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With reference to the novel 'Silas Marner,' demonstrate how Eliot conveys her opinion on the changing face of rural England in the early 1800's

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?????????????? ?????????????????????????????????????????????????????????????????????????????????????????????????????????????????????????????????????????????????????????????????????????????????????????????????????? 'Silas Marner' was published in 1861, when the whole of England had been undergoing many changes. In Eliot's opinion, these changes were definitely for the worse. Eliot herself was raised on a large country estate in Warwickshire. She had also, however, visited a number of towns and industrialised areas as she travelled. This gave her a great personal experience that she could draw upon in her writing. As she herself had at one point shared the narrow-minded views of the people in Lantern Yard and North'ard, Eliot could understand their thoughts and perspectives perhaps better than someone who had never experienced their way of life. Eliot first introduces Raveloe, which lies in the 'rich central plain of Merry England,' on the very first page of the novel. She describes it as 'rich,' in reference to the wholesomeness of Raveloe, and to the prosperous, healthy lives the people there live. The village is untouched by industrialisation; 'old echoes lingered undrowned by new voices,' showing how traditional, old and established this place is. Eliot describes the village as full of 'pink-faced, brawny men' indicating how strong, hard-working and healthy they are. The people in Raveloe are homely, simple and unassuming but are a very close knit community. They are wary of newcomers, and tend to exclude them from their daily life. ...read more.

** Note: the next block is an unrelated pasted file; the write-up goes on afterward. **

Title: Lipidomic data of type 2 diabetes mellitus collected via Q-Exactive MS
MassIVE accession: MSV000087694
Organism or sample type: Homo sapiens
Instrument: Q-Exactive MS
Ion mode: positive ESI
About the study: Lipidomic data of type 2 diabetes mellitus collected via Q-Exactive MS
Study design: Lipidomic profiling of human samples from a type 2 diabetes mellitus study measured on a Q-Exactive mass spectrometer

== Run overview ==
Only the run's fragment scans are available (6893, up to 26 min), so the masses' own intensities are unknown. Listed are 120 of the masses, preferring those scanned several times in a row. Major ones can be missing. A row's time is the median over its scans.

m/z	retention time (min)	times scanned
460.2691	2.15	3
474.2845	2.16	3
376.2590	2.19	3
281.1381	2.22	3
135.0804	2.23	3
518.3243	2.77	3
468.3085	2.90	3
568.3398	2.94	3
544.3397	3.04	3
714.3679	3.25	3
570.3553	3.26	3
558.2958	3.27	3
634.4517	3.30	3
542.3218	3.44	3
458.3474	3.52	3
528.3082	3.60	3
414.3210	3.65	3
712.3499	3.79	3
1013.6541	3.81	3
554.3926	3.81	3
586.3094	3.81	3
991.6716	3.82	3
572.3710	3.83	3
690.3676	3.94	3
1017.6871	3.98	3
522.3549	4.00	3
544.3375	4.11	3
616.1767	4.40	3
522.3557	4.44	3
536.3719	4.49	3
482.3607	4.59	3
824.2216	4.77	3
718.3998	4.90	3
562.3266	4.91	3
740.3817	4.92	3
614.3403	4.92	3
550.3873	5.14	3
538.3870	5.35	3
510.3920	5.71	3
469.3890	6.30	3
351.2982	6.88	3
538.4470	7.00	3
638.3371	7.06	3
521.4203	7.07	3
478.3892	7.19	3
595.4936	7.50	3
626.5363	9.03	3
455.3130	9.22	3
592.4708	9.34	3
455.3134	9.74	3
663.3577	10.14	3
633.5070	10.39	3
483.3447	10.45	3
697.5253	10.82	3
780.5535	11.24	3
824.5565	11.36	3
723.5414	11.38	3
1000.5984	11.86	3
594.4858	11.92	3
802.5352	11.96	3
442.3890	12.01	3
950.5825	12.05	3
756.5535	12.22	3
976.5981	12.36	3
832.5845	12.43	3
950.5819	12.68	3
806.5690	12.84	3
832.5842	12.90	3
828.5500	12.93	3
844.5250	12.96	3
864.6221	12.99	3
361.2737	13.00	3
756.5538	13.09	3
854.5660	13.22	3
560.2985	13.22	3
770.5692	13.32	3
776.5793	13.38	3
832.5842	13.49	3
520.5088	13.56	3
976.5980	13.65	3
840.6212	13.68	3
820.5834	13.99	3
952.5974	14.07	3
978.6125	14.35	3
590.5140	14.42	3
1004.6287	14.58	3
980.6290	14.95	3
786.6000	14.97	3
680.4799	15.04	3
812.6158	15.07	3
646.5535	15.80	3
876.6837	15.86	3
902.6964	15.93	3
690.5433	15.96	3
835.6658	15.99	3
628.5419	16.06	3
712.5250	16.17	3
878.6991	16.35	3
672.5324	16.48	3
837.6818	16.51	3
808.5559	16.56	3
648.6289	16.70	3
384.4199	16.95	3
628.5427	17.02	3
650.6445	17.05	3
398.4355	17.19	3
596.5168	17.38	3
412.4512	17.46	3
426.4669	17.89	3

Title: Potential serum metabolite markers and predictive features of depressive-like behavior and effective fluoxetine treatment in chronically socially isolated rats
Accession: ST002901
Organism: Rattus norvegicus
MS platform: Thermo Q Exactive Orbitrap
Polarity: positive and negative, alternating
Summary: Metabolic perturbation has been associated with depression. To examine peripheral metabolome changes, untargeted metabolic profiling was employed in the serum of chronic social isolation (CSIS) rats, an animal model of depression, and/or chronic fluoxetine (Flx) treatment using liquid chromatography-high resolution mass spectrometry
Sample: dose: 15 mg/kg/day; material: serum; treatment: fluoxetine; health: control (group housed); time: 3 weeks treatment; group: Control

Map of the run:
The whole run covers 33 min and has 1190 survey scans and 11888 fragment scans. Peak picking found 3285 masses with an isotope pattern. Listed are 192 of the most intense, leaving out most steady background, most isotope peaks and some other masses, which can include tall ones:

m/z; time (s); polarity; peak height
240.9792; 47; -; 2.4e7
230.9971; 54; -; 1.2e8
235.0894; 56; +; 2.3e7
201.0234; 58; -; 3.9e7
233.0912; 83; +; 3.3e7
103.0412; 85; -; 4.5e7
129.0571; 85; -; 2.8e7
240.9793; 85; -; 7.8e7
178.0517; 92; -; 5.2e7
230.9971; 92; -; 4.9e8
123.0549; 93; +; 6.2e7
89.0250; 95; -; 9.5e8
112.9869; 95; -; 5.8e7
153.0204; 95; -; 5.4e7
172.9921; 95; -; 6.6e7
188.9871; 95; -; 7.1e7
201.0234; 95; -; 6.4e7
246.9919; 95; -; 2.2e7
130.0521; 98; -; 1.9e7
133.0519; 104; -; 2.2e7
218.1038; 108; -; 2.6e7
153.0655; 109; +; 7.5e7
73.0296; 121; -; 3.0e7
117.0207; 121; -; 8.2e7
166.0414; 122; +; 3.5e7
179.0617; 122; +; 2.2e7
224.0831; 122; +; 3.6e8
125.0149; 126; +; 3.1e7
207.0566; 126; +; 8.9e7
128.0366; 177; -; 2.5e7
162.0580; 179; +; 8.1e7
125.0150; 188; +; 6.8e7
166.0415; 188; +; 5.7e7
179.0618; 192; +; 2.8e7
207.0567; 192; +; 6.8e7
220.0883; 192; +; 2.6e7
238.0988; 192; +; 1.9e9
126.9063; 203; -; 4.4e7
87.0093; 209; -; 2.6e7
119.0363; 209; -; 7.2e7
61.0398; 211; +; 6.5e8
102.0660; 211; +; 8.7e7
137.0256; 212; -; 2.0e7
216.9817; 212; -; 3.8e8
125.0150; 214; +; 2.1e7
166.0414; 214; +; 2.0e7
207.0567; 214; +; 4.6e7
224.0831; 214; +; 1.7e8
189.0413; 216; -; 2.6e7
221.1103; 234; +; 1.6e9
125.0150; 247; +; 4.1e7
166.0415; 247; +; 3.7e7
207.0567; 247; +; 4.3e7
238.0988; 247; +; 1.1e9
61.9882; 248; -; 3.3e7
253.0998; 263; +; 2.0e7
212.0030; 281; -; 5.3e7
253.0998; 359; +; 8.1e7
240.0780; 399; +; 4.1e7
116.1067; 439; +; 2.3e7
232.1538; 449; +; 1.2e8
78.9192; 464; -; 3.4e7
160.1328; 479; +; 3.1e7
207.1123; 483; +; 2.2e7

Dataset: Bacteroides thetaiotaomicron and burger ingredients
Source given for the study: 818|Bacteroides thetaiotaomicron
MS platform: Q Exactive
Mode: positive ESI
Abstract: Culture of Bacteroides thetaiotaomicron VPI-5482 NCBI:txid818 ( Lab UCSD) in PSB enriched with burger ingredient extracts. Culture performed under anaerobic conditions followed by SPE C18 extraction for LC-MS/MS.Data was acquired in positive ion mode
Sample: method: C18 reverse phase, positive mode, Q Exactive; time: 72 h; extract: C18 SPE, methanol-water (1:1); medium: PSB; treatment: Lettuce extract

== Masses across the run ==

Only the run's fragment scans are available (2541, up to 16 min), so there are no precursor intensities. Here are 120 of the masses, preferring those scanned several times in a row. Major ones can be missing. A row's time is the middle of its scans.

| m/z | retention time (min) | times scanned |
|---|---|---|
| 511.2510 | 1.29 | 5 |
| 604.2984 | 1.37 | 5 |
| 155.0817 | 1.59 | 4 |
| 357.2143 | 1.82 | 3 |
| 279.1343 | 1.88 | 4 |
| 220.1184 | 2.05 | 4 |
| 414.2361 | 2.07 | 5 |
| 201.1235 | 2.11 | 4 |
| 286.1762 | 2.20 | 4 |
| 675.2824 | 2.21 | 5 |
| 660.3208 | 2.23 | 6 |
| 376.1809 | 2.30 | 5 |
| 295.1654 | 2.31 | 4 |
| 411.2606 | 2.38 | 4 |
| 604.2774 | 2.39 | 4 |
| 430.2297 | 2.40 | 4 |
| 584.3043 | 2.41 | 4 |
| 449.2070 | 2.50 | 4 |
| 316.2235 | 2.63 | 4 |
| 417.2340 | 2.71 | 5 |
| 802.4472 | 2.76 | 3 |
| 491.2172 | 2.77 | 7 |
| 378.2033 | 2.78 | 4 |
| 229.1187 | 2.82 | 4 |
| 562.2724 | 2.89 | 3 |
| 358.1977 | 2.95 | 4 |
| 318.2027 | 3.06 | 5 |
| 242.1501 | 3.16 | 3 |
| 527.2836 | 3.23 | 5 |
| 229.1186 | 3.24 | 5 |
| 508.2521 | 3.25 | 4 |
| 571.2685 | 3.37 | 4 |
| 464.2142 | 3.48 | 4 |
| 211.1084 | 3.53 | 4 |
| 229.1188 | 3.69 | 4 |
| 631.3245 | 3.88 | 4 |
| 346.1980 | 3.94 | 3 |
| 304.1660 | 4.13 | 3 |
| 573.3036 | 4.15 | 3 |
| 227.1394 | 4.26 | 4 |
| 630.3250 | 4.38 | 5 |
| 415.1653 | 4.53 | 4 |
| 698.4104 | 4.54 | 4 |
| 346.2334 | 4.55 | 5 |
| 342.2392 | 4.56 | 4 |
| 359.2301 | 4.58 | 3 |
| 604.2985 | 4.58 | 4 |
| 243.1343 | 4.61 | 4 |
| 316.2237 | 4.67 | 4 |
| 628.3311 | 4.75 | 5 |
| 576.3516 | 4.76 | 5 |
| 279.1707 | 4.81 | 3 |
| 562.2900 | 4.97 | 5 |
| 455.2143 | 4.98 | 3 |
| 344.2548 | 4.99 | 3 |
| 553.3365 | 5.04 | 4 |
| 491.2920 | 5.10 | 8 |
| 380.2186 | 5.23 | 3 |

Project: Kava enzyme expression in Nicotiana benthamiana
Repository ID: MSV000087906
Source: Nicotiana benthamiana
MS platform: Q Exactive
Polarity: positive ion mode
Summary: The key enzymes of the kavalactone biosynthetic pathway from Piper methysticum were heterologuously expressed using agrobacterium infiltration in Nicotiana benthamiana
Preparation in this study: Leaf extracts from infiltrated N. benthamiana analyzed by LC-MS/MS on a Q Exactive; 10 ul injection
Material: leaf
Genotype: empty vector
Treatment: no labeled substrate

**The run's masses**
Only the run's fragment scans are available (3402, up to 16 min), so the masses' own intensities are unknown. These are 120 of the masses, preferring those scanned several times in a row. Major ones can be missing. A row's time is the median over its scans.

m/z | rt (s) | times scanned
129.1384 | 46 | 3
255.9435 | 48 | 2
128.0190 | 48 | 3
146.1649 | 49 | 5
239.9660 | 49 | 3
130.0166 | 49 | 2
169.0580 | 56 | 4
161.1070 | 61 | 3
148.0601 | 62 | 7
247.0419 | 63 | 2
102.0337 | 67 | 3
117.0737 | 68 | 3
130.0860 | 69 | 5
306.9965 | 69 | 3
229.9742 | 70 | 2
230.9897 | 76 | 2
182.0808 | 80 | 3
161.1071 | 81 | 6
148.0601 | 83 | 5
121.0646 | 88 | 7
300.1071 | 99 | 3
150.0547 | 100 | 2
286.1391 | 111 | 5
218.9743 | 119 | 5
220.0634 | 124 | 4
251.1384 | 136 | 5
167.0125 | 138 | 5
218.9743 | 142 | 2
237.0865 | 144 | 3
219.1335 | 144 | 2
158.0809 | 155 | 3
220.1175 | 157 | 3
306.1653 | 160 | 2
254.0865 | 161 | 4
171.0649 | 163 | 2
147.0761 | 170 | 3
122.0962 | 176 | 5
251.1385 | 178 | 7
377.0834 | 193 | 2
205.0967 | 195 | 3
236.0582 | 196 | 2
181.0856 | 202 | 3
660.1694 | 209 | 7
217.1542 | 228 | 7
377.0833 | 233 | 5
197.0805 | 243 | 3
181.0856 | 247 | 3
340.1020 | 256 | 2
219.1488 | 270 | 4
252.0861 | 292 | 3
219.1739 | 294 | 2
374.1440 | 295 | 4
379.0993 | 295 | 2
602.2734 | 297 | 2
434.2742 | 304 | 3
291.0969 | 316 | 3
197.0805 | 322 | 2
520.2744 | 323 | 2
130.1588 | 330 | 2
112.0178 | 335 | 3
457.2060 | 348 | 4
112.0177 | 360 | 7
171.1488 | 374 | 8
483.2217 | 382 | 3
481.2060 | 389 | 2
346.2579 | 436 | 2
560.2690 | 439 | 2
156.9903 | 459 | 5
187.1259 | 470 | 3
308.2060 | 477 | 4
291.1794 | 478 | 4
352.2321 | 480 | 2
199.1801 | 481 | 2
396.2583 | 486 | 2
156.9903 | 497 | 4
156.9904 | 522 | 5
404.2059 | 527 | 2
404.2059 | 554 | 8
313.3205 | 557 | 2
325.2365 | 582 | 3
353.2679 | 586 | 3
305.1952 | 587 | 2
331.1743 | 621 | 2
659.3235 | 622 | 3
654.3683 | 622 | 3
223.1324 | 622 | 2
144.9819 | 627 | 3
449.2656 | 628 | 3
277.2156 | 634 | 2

Families like the Casses of Raveloe may seem like they have everything, but they have deep, dark secrets we learn more about through the course of the novel. This adds realism to Raveloe, so we can empathise with the people and not feel it is a fairytale place that doesn't exist. The family lives in the Red House, which is significant as whilst it is a rich colour showing their opulent and affluent lifestyle, it could also be seen as a colour of danger, a warning. In Chapter 6 we learn more about the villagers, their superstitions and weaknesses, so they too are seen as real, which makes the story more interesting and makes us take Raveloe seriously. However, despite these clear flaws, Eliot still shows an obvious preference for the 'snug, well-wooded hollow' of traditional Raveloe, to the grim industrialisation of Lantern Yard and North'ard. Before his move to Raveloe, we learn Silas Marner lived in a place called Lantern Yard. He could not have picked another two places that were so different. Lantern Yard was very isolated and introverted, even in their so called 'community' there was still betrayal of trust and lies. Although in their 'brethren' they refer to each other as 'brother' and 'sister' there is no real sense of concern or care for each other. ...read more.


Names like 'Prison Street' are significant as they enhance the feeling of containment and limitations. Eppie says how 'stifling' she finds this place, she is already sensing the confinement and restrictions of North'ard although she hadn't been there long at all. Eliot is showing that once you have lived in a place like Raveloe, with it's 'orchards looking lazy' and 'beautiful plains' you start to realise how grim places like Lantern Yard and North'ard are. Personal experience could also have helped Eliot here as she grew up on a farm in the countryside and then visited many towns, so she could understand Eppie's point of view. After traipsing through North'ard, Silas and Eppie find Lantern Yard no longer exists - it has been replaced by a factory. This is significant as it shows how much has changed and what will eventually happen to all of England. It shows that if Lantern Yard has been destroyed, how long will Raveloe stay like it is? As you read Silas Marner you can see how, throughout the novel, Eliot portrays her disapproval of industrialisation. She uses the contrast between the two places Silas has lived in to help us understand, appreciate and develop this dislike of the overpowering sense of darkness and ugliness that comes with the destruction of villages like Raveloe. Eliot sees these changes as inevitable, but would like to preserve the individuality they have in the countryside. ...read more.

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